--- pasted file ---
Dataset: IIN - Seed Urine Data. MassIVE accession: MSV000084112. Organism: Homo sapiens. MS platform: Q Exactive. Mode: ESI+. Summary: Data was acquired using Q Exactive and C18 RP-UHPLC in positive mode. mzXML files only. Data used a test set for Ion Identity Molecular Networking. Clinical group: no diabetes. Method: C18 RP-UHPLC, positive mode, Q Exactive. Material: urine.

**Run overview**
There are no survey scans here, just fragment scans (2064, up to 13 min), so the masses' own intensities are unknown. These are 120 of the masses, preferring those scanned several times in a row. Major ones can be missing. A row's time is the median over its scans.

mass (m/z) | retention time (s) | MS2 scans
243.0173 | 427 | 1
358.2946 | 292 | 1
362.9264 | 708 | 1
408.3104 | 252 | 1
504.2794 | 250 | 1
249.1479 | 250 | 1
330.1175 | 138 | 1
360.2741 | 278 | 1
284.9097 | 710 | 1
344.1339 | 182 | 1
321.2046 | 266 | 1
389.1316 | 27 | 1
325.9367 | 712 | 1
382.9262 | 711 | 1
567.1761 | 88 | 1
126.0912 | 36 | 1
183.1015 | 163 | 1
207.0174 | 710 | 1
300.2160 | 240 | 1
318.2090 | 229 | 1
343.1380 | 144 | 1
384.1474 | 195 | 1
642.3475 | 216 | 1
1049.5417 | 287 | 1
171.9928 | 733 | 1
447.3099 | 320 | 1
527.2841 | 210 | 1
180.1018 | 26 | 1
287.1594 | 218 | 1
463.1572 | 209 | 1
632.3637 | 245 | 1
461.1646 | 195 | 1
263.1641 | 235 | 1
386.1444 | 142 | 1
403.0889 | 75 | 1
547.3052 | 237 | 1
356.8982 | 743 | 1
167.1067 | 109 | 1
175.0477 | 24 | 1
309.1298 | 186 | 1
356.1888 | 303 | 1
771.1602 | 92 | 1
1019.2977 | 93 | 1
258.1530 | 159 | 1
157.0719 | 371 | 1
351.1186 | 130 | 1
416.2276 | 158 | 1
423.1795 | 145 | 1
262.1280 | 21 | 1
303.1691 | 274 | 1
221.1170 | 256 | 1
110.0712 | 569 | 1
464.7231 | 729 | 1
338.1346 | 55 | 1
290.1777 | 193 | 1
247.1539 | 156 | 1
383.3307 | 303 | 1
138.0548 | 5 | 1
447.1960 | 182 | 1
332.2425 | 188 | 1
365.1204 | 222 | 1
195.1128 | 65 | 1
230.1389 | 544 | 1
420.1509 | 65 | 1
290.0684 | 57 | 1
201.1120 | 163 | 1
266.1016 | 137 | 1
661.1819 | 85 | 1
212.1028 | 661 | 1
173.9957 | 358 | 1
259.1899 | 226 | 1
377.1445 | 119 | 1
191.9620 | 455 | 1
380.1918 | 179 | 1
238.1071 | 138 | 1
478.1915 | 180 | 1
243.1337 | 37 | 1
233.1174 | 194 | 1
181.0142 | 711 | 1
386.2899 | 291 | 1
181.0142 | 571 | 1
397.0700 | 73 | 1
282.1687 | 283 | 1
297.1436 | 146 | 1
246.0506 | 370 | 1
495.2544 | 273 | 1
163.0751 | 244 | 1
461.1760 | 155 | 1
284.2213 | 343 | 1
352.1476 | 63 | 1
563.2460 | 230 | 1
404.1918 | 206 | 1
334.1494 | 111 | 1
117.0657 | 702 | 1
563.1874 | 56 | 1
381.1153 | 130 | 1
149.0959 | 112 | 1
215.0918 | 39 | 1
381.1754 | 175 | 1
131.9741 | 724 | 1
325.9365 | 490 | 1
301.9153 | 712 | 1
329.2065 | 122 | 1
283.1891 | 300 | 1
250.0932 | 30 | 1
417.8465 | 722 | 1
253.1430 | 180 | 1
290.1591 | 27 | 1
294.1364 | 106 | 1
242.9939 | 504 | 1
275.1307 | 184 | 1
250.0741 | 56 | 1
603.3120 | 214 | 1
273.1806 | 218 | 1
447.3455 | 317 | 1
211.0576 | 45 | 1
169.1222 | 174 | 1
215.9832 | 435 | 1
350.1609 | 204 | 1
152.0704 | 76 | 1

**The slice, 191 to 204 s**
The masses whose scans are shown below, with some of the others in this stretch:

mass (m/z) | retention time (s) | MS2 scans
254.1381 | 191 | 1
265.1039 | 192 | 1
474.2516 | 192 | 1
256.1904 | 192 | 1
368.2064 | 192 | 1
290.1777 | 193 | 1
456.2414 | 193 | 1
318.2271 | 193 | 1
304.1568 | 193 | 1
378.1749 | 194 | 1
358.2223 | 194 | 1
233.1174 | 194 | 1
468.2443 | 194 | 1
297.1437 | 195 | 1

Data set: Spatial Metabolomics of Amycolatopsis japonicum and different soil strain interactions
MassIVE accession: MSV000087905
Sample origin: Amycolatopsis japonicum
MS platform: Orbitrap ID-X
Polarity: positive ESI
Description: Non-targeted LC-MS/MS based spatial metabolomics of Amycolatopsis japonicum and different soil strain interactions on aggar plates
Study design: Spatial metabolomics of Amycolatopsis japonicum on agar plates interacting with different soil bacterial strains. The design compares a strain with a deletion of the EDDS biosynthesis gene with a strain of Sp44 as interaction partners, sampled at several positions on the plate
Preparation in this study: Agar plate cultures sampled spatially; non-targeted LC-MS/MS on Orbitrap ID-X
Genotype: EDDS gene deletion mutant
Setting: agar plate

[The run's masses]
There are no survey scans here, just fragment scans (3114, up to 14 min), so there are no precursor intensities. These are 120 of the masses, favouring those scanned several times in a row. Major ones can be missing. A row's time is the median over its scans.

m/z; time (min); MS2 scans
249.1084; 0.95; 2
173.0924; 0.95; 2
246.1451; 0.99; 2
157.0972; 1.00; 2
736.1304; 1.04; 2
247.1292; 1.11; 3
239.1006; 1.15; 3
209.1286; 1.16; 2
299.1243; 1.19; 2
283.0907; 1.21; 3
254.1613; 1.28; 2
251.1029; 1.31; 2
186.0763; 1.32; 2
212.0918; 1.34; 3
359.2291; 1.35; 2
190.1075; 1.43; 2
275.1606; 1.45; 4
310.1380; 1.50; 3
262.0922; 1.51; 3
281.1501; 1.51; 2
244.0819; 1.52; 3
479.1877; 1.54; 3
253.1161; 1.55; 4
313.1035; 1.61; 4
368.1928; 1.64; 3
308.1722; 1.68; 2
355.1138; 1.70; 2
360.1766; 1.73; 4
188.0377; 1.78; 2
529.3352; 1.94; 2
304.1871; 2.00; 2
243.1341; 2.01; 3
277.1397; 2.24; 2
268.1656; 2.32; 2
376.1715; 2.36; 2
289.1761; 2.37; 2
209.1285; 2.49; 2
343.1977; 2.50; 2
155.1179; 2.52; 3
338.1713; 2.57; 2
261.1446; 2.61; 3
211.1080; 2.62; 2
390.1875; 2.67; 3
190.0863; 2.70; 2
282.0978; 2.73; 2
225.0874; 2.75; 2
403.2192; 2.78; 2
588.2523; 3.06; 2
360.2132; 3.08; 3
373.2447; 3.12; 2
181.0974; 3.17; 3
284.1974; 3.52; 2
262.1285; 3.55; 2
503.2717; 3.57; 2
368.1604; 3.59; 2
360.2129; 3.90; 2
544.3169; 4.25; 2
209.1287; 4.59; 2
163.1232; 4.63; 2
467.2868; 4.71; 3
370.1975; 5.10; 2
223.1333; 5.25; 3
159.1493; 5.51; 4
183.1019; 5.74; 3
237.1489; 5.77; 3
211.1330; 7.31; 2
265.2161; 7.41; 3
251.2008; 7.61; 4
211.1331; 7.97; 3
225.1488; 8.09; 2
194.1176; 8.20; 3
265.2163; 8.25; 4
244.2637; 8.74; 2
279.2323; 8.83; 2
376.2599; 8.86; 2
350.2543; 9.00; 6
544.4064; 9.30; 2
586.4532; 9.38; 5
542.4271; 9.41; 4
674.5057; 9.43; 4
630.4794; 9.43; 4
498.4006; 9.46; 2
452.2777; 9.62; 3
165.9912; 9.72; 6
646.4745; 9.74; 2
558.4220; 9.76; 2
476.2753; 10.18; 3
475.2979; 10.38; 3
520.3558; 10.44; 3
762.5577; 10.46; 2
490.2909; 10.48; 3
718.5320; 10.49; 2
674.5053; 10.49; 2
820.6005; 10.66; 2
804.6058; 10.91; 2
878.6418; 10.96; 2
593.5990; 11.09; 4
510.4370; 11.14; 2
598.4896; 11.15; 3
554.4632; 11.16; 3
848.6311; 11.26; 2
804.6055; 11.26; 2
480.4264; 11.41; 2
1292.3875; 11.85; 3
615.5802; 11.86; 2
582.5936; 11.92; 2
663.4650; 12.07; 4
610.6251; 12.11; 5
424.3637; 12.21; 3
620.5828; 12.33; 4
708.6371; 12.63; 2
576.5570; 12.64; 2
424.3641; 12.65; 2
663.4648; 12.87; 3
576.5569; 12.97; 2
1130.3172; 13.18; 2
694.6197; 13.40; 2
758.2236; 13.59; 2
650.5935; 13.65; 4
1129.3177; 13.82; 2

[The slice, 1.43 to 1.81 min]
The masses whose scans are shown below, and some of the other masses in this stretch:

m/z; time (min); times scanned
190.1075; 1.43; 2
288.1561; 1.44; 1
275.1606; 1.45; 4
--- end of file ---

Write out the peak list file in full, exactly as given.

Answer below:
Dataset: IIN - Seed Urine Data. MassIVE accession: MSV000084112. Organism: Homo sapiens. MS platform: Q Exactive. Mode: ESI+. Summary: Data was acquired using Q Exactive and C18 RP-UHPLC in positive mode. mzXML files only. Data used a test set for Ion Identity Molecular Networking. Clinical group: no diabetes. Method: C18 RP-UHPLC, positive mode, Q Exactive. Material: urine.

**Run overview**
There are no survey scans here, just fragment scans (2064, up to 13 min), so the masses' own intensities are unknown. These are 120 of the masses, preferring those scanned several times in a row. Major ones can be missing. A row's time is the median over its scans.

mass (m/z) | retention time (s) | MS2 scans
243.0173 | 427 | 1
358.2946 | 292 | 1
362.9264 | 708 | 1
408.3104 | 252 | 1
504.2794 | 250 | 1
249.1479 | 250 | 1
330.1175 | 138 | 1
360.2741 | 278 | 1
284.9097 | 710 | 1
344.1339 | 182 | 1
321.2046 | 266 | 1
389.1316 | 27 | 1
325.9367 | 712 | 1
382.9262 | 711 | 1
567.1761 | 88 | 1
126.0912 | 36 | 1
183.1015 | 163 | 1
207.0174 | 710 | 1
300.2160 | 240 | 1
318.2090 | 229 | 1
343.1380 | 144 | 1
384.1474 | 195 | 1
642.3475 | 216 | 1
1049.5417 | 287 | 1
171.9928 | 733 | 1
447.3099 | 320 | 1
527.2841 | 210 | 1
180.1018 | 26 | 1
287.1594 | 218 | 1
463.1572 | 209 | 1
632.3637 | 245 | 1
461.1646 | 195 | 1
263.1641 | 235 | 1
386.1444 | 142 | 1
403.0889 | 75 | 1
547.3052 | 237 | 1
356.8982 | 743 | 1
167.1067 | 109 | 1
175.0477 | 24 | 1
309.1298 | 186 | 1
356.1888 | 303 | 1
771.1602 | 92 | 1
1019.2977 | 93 | 1
258.1530 | 159 | 1
157.0719 | 371 | 1
351.1186 | 130 | 1
416.2276 | 158 | 1
423.1795 | 145 | 1
262.1280 | 21 | 1
303.1691 | 274 | 1
221.1170 | 256 | 1
110.0712 | 569 | 1
464.7231 | 729 | 1
338.1346 | 55 | 1
290.1777 | 193 | 1
247.1539 | 156 | 1
383.3307 | 303 | 1
138.0548 | 5 | 1
447.1960 | 182 | 1
332.2425 | 188 | 1
365.1204 | 222 | 1
195.1128 | 65 | 1
230.1389 | 544 | 1
420.1509 | 65 | 1
290.0684 | 57 | 1
201.1120 | 163 | 1
266.1016 | 137 | 1
661.1819 | 85 | 1
212.1028 | 661 | 1
173.9957 | 358 | 1
259.1899 | 226 | 1
377.1445 | 119 | 1
191.9620 | 455 | 1
380.1918 | 179 | 1
238.1071 | 138 | 1
478.1915 | 180 | 1
243.1337 | 37 | 1
233.1174 | 194 | 1
181.0142 | 711 | 1
386.2899 | 291 | 1
181.0142 | 571 | 1
397.0700 | 73 | 1
282.1687 | 283 | 1
297.1436 | 146 | 1
246.0506 | 370 | 1
495.2544 | 273 | 1
163.0751 | 244 | 1
461.1760 | 155 | 1
284.2213 | 343 | 1
352.1476 | 63 | 1
563.2460 | 230 | 1
404.1918 | 206 | 1
334.1494 | 111 | 1
117.0657 | 702 | 1
563.1874 | 56 | 1
381.1153 | 130 | 1
149.0959 | 112 | 1
215.0918 | 39 | 1
381.1754 | 175 | 1
131.9741 | 724 | 1
325.9365 | 490 | 1
301.9153 | 712 | 1
329.2065 | 122 | 1
283.1891 | 300 | 1
250.0932 | 30 | 1
417.8465 | 722 | 1
253.1430 | 180 | 1
290.1591 | 27 | 1
294.1364 | 106 | 1
242.9939 | 504 | 1
275.1307 | 184 | 1
250.0741 | 56 | 1
603.3120 | 214 | 1
273.1806 | 218 | 1
447.3455 | 317 | 1
211.0576 | 45 | 1
169.1222 | 174 | 1
215.9832 | 435 | 1
350.1609 | 204 | 1
152.0704 | 76 | 1

**The slice, 191 to 204 s**
The masses whose scans are shown below, with some of the others in this stretch:

mass (m/z) | retention time (s) | MS2 scans
254.1381 | 191 | 1
265.1039 | 192 | 1
474.2516 | 192 | 1
256.1904 | 192 | 1
368.2064 | 192 | 1
290.1777 | 193 | 1
456.2414 | 193 | 1
318.2271 | 193 | 1
304.1568 | 193 | 1
378.1749 | 194 | 1
358.2223 | 194 | 1
233.1174 | 194 | 1
468.2443 | 194 | 1
297.1437 | 195 | 1

Data set: Spatial Metabolomics of Amycolatopsis japonicum and different soil strain interactions
MassIVE accession: MSV000087905
Sample origin: Amycolatopsis japonicum
MS platform: Orbitrap ID-X
Polarity: positive ESI
Description: Non-targeted LC-MS/MS based spatial metabolomics of Amycolatopsis japonicum and different soil strain interactions on aggar plates
Study design: Spatial metabolomics of Amycolatopsis japonicum on agar plates interacting with different soil bacterial strains. The design compares a strain with a deletion of the EDDS biosynthesis gene with a strain of Sp44 as interaction partners, sampled at several positions on the plate
Preparation in this study: Agar plate cultures sampled spatially; non-targeted LC-MS/MS on Orbitrap ID-X
Genotype: EDDS gene deletion mutant
Setting: agar plate

[The run's masses]
There are no survey scans here, just fragment scans (3114, up to 14 min), so there are no precursor intensities. These are 120 of the masses, favouring those scanned several times in a row. Major ones can be missing. A row's time is the median over its scans.

m/z; time (min); MS2 scans
249.1084; 0.95; 2
173.0924; 0.95; 2
246.1451; 0.99; 2
157.0972; 1.00; 2
736.1304; 1.04; 2
247.1292; 1.11; 3
239.1006; 1.15; 3
209.1286; 1.16; 2
299.1243; 1.19; 2
283.0907; 1.21; 3
254.1613; 1.28; 2
251.1029; 1.31; 2
186.0763; 1.32; 2
212.0918; 1.34; 3
359.2291; 1.35; 2
190.1075; 1.43; 2
275.1606; 1.45; 4
310.1380; 1.50; 3
262.0922; 1.51; 3
281.1501; 1.51; 2
244.0819; 1.52; 3
479.1877; 1.54; 3
253.1161; 1.55; 4
313.1035; 1.61; 4
368.1928; 1.64; 3
308.1722; 1.68; 2
355.1138; 1.70; 2
360.1766; 1.73; 4
188.0377; 1.78; 2
529.3352; 1.94; 2
304.1871; 2.00; 2
243.1341; 2.01; 3
277.1397; 2.24; 2
268.1656; 2.32; 2
376.1715; 2.36; 2
289.1761; 2.37; 2
209.1285; 2.49; 2
343.1977; 2.50; 2
155.1179; 2.52; 3
338.1713; 2.57; 2
261.1446; 2.61; 3
211.1080; 2.62; 2
390.1875; 2.67; 3
190.0863; 2.70; 2
282.0978; 2.73; 2
225.0874; 2.75; 2
403.2192; 2.78; 2
588.2523; 3.06; 2
360.2132; 3.08; 3
373.2447; 3.12; 2
181.0974; 3.17; 3
284.1974; 3.52; 2
262.1285; 3.55; 2
503.2717; 3.57; 2
368.1604; 3.59; 2
360.2129; 3.90; 2
544.3169; 4.25; 2
209.1287; 4.59; 2
163.1232; 4.63; 2
467.2868; 4.71; 3
370.1975; 5.10; 2
223.1333; 5.25; 3
159.1493; 5.51; 4
183.1019; 5.74; 3
237.1489; 5.77; 3
211.1330; 7.31; 2
265.2161; 7.41; 3
251.2008; 7.61; 4
211.1331; 7.97; 3
225.1488; 8.09; 2
194.1176; 8.20; 3
265.2163; 8.25; 4
244.2637; 8.74; 2
279.2323; 8.83; 2
376.2599; 8.86; 2
350.2543; 9.00; 6
544.4064; 9.30; 2
586.4532; 9.38; 5
542.4271; 9.41; 4
674.5057; 9.43; 4
630.4794; 9.43; 4
498.4006; 9.46; 2
452.2777; 9.62; 3
165.9912; 9.72; 6
646.4745; 9.74; 2
558.4220; 9.76; 2
476.2753; 10.18; 3
475.2979; 10.38; 3
520.3558; 10.44; 3
762.5577; 10.46; 2
490.2909; 10.48; 3
718.5320; 10.49; 2
674.5053; 10.49; 2
820.6005; 10.66; 2
804.6058; 10.91; 2
878.6418; 10.96; 2
593.5990; 11.09; 4
510.4370; 11.14; 2
598.4896; 11.15; 3
554.4632; 11.16; 3
848.6311; 11.26; 2
804.6055; 11.26; 2
480.4264; 11.41; 2
1292.3875; 11.85; 3
615.5802; 11.86; 2
582.5936; 11.92; 2
663.4650; 12.07; 4
610.6251; 12.11; 5
424.3637; 12.21; 3
620.5828; 12.33; 4
708.6371; 12.63; 2
576.5570; 12.64; 2
424.3641; 12.65; 2
663.4648; 12.87; 3
576.5569; 12.97; 2
1130.3172; 13.18; 2
694.6197; 13.40; 2
758.2236; 13.59; 2
650.5935; 13.65; 4
1129.3177; 13.82; 2

[The slice, 1.43 to 1.81 min]
The masses whose scans are shown below, and some of the other masses in this stretch:

m/z; time (min); times scanned
190.1075; 1.43; 2
288.1561; 1.44; 1
275.1606; 1.45; 4